Benedict was speaking at an open-air Mass on Beirut's Mediterranean seafront attended by 350,000 worshippers, according to the organisers' estimate, and leaders of Lebanon's Christian and Muslim communities including from militant Shi'ite group Hezbollah.
Peace between warring factions and among the many religious groups in the Middle East has been a central theme of his visit to Lebanon, along with his call to Christians not to leave the region despite war and growing pressure from radical Islamists.
Lebanon, torn apart by a 1975-1990 sectarian civil war, is a religious mosaic of more than four million people whose Muslim majority includes Sunnis, Shi'ites, Alawites and Druze. About one-third of the population is Christian.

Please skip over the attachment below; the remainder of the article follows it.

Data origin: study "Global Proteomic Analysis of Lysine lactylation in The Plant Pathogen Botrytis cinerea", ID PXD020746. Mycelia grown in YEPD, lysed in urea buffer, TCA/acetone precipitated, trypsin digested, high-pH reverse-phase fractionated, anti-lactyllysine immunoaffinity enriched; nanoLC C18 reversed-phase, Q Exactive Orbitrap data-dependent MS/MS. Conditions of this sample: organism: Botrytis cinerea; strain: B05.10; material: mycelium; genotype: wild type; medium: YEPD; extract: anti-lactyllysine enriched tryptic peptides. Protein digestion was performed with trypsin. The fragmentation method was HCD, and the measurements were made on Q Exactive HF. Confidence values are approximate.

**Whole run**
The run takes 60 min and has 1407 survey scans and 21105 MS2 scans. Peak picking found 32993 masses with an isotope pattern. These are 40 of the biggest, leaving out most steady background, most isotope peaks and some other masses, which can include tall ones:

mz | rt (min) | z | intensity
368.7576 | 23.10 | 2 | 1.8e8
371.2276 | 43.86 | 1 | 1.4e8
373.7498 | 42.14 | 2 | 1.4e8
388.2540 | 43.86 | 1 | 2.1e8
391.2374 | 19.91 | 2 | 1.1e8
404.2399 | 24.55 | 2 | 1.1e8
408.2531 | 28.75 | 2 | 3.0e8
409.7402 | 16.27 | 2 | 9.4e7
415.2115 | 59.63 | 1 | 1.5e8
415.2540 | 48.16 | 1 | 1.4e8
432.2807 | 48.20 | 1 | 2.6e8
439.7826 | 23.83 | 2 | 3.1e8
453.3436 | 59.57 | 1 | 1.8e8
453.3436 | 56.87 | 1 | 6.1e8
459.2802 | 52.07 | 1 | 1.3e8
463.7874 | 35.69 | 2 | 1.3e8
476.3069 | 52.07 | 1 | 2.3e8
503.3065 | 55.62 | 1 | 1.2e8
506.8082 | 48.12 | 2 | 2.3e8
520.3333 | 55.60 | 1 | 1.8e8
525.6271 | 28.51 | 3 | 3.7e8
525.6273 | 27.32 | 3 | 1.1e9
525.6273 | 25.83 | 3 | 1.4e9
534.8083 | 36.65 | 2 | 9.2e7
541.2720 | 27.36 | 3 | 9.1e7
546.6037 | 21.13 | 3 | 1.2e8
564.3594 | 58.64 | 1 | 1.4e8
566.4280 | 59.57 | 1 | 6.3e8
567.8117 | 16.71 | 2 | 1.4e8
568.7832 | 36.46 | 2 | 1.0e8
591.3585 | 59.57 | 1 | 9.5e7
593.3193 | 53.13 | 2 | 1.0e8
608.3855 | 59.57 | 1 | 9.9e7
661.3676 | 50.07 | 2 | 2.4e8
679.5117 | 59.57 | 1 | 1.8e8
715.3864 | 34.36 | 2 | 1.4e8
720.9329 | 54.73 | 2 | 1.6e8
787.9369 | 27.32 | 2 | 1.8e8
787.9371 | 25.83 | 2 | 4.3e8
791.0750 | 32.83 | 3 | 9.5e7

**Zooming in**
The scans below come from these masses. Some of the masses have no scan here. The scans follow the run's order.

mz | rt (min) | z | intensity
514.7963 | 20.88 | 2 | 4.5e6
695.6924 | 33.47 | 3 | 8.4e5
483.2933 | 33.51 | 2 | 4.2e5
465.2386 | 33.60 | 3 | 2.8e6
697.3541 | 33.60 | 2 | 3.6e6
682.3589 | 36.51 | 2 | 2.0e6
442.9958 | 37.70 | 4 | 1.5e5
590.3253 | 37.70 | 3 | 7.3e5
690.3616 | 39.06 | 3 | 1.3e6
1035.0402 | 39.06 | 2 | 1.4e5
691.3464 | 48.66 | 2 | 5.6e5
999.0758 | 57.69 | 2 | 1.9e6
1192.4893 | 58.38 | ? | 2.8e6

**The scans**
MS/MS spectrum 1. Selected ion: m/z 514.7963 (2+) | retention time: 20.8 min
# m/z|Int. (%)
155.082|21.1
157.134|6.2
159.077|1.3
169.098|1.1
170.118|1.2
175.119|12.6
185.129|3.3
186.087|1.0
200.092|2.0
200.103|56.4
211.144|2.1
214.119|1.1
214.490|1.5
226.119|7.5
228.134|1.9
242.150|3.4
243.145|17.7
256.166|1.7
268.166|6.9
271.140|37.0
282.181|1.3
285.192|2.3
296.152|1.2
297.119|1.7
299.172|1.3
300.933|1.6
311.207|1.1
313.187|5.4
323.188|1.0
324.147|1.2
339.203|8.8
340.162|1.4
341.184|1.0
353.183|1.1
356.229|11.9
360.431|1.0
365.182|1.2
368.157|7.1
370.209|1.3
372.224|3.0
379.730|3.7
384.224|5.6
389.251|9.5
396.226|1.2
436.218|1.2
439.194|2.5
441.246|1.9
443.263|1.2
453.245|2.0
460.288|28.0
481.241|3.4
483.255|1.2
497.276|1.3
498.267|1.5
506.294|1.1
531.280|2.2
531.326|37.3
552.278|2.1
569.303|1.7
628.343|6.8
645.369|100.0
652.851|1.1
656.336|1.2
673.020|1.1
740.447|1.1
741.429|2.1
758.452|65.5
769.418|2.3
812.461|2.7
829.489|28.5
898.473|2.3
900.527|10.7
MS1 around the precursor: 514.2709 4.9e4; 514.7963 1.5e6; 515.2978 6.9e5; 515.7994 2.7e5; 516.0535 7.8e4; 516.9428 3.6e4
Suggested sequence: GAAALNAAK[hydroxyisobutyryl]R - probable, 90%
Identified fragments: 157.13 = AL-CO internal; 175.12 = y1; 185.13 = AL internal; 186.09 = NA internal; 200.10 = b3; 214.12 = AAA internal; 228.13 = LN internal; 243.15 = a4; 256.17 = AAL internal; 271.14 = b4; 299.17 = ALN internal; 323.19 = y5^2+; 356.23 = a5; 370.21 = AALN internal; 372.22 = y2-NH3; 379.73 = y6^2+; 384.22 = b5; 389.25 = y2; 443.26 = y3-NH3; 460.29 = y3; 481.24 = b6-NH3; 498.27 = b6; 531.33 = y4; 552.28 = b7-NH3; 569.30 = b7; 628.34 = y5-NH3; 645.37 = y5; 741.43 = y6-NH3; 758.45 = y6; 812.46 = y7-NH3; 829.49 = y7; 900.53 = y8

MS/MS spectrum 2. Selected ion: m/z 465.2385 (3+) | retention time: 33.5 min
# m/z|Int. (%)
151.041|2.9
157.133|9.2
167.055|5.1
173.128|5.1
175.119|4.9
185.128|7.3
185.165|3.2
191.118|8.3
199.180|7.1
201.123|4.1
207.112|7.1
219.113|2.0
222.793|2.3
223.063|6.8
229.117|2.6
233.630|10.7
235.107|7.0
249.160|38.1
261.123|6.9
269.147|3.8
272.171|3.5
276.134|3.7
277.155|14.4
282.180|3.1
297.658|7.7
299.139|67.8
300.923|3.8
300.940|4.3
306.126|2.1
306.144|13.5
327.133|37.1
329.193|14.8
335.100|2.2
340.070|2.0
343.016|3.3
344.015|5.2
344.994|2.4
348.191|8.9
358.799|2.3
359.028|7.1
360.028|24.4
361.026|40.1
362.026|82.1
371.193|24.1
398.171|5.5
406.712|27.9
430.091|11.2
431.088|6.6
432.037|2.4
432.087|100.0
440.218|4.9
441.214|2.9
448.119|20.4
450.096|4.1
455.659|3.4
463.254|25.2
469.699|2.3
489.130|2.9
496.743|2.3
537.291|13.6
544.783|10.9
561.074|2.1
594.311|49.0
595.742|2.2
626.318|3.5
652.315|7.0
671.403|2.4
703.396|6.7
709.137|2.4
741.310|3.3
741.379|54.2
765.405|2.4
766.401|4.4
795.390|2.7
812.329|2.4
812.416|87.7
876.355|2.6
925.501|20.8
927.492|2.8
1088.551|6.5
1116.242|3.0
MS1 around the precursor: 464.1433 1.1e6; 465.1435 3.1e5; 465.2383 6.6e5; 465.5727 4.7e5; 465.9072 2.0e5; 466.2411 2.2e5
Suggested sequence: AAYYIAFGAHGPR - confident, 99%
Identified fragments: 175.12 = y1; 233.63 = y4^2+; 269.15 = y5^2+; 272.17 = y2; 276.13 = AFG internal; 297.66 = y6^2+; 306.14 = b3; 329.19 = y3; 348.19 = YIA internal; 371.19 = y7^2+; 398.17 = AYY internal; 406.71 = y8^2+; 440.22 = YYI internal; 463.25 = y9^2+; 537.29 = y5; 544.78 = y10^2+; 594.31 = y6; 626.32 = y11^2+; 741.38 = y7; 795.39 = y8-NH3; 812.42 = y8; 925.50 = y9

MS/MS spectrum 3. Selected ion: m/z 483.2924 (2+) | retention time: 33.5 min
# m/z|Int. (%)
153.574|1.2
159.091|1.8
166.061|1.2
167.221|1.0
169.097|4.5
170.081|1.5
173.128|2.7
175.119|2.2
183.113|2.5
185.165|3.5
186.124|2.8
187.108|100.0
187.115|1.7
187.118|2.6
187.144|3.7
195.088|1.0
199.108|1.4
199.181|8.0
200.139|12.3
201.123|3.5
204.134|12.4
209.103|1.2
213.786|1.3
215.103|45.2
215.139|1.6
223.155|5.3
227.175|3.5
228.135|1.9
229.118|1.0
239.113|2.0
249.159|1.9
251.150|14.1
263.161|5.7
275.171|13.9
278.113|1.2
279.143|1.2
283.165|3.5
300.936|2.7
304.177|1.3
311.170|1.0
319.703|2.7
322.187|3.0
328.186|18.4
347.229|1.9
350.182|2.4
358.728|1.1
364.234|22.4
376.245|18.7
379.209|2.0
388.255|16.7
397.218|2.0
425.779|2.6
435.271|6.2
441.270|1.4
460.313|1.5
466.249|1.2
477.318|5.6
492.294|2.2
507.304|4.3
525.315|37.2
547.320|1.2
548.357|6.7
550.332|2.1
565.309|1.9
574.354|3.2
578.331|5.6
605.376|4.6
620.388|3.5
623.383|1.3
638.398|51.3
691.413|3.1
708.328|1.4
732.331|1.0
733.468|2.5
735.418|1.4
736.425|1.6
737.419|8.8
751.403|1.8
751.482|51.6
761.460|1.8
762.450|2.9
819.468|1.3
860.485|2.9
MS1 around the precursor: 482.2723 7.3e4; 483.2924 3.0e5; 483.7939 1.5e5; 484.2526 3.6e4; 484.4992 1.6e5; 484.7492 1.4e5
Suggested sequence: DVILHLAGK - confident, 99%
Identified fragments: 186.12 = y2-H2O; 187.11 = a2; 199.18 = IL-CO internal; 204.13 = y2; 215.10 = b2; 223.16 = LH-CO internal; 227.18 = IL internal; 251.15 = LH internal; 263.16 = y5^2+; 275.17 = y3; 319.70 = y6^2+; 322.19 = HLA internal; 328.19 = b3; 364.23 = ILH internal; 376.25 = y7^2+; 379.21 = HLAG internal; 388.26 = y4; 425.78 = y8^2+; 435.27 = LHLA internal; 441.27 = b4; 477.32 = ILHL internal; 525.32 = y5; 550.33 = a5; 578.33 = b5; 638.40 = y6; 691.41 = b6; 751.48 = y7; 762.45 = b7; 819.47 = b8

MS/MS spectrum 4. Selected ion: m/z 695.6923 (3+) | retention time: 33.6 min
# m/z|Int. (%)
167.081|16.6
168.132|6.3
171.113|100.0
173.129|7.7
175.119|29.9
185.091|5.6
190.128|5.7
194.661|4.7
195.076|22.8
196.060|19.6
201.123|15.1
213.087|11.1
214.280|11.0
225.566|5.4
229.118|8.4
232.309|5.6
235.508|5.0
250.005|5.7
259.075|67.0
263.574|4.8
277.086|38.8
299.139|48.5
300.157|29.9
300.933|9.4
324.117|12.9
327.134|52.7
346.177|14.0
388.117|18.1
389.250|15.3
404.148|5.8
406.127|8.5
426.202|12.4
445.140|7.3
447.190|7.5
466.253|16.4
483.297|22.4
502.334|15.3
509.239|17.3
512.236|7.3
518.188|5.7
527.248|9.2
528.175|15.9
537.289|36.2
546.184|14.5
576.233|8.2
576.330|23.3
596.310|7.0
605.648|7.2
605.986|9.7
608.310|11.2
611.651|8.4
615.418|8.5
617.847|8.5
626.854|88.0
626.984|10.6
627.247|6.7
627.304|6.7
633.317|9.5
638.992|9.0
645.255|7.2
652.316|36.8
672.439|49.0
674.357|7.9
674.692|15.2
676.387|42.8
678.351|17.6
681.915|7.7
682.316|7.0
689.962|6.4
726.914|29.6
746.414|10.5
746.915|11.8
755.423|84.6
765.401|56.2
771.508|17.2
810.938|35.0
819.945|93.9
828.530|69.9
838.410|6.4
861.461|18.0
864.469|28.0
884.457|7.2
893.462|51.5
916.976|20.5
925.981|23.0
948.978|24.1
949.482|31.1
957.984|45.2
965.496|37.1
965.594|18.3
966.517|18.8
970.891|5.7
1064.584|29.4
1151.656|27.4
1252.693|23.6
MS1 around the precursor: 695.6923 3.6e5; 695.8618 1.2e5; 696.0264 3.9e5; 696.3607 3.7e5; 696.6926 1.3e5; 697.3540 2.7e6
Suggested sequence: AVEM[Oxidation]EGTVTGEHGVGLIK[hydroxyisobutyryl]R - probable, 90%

"In a world where violence constantly leaves behind its grim trail of death and destruction, to serve justice and peace is urgently necessary," Benedict said yesterday at the Mass, at which he prayed for "Middle East servants of peace and reconciliaton".
"This is an essential testimony which Christians must render here, in cooperation with all people of good will," he said.
Benedict appealed on Friday for an end to the import of weapons into Syria, branding it a "grave sin" and saying a halt to the arms flow could help end the civil war.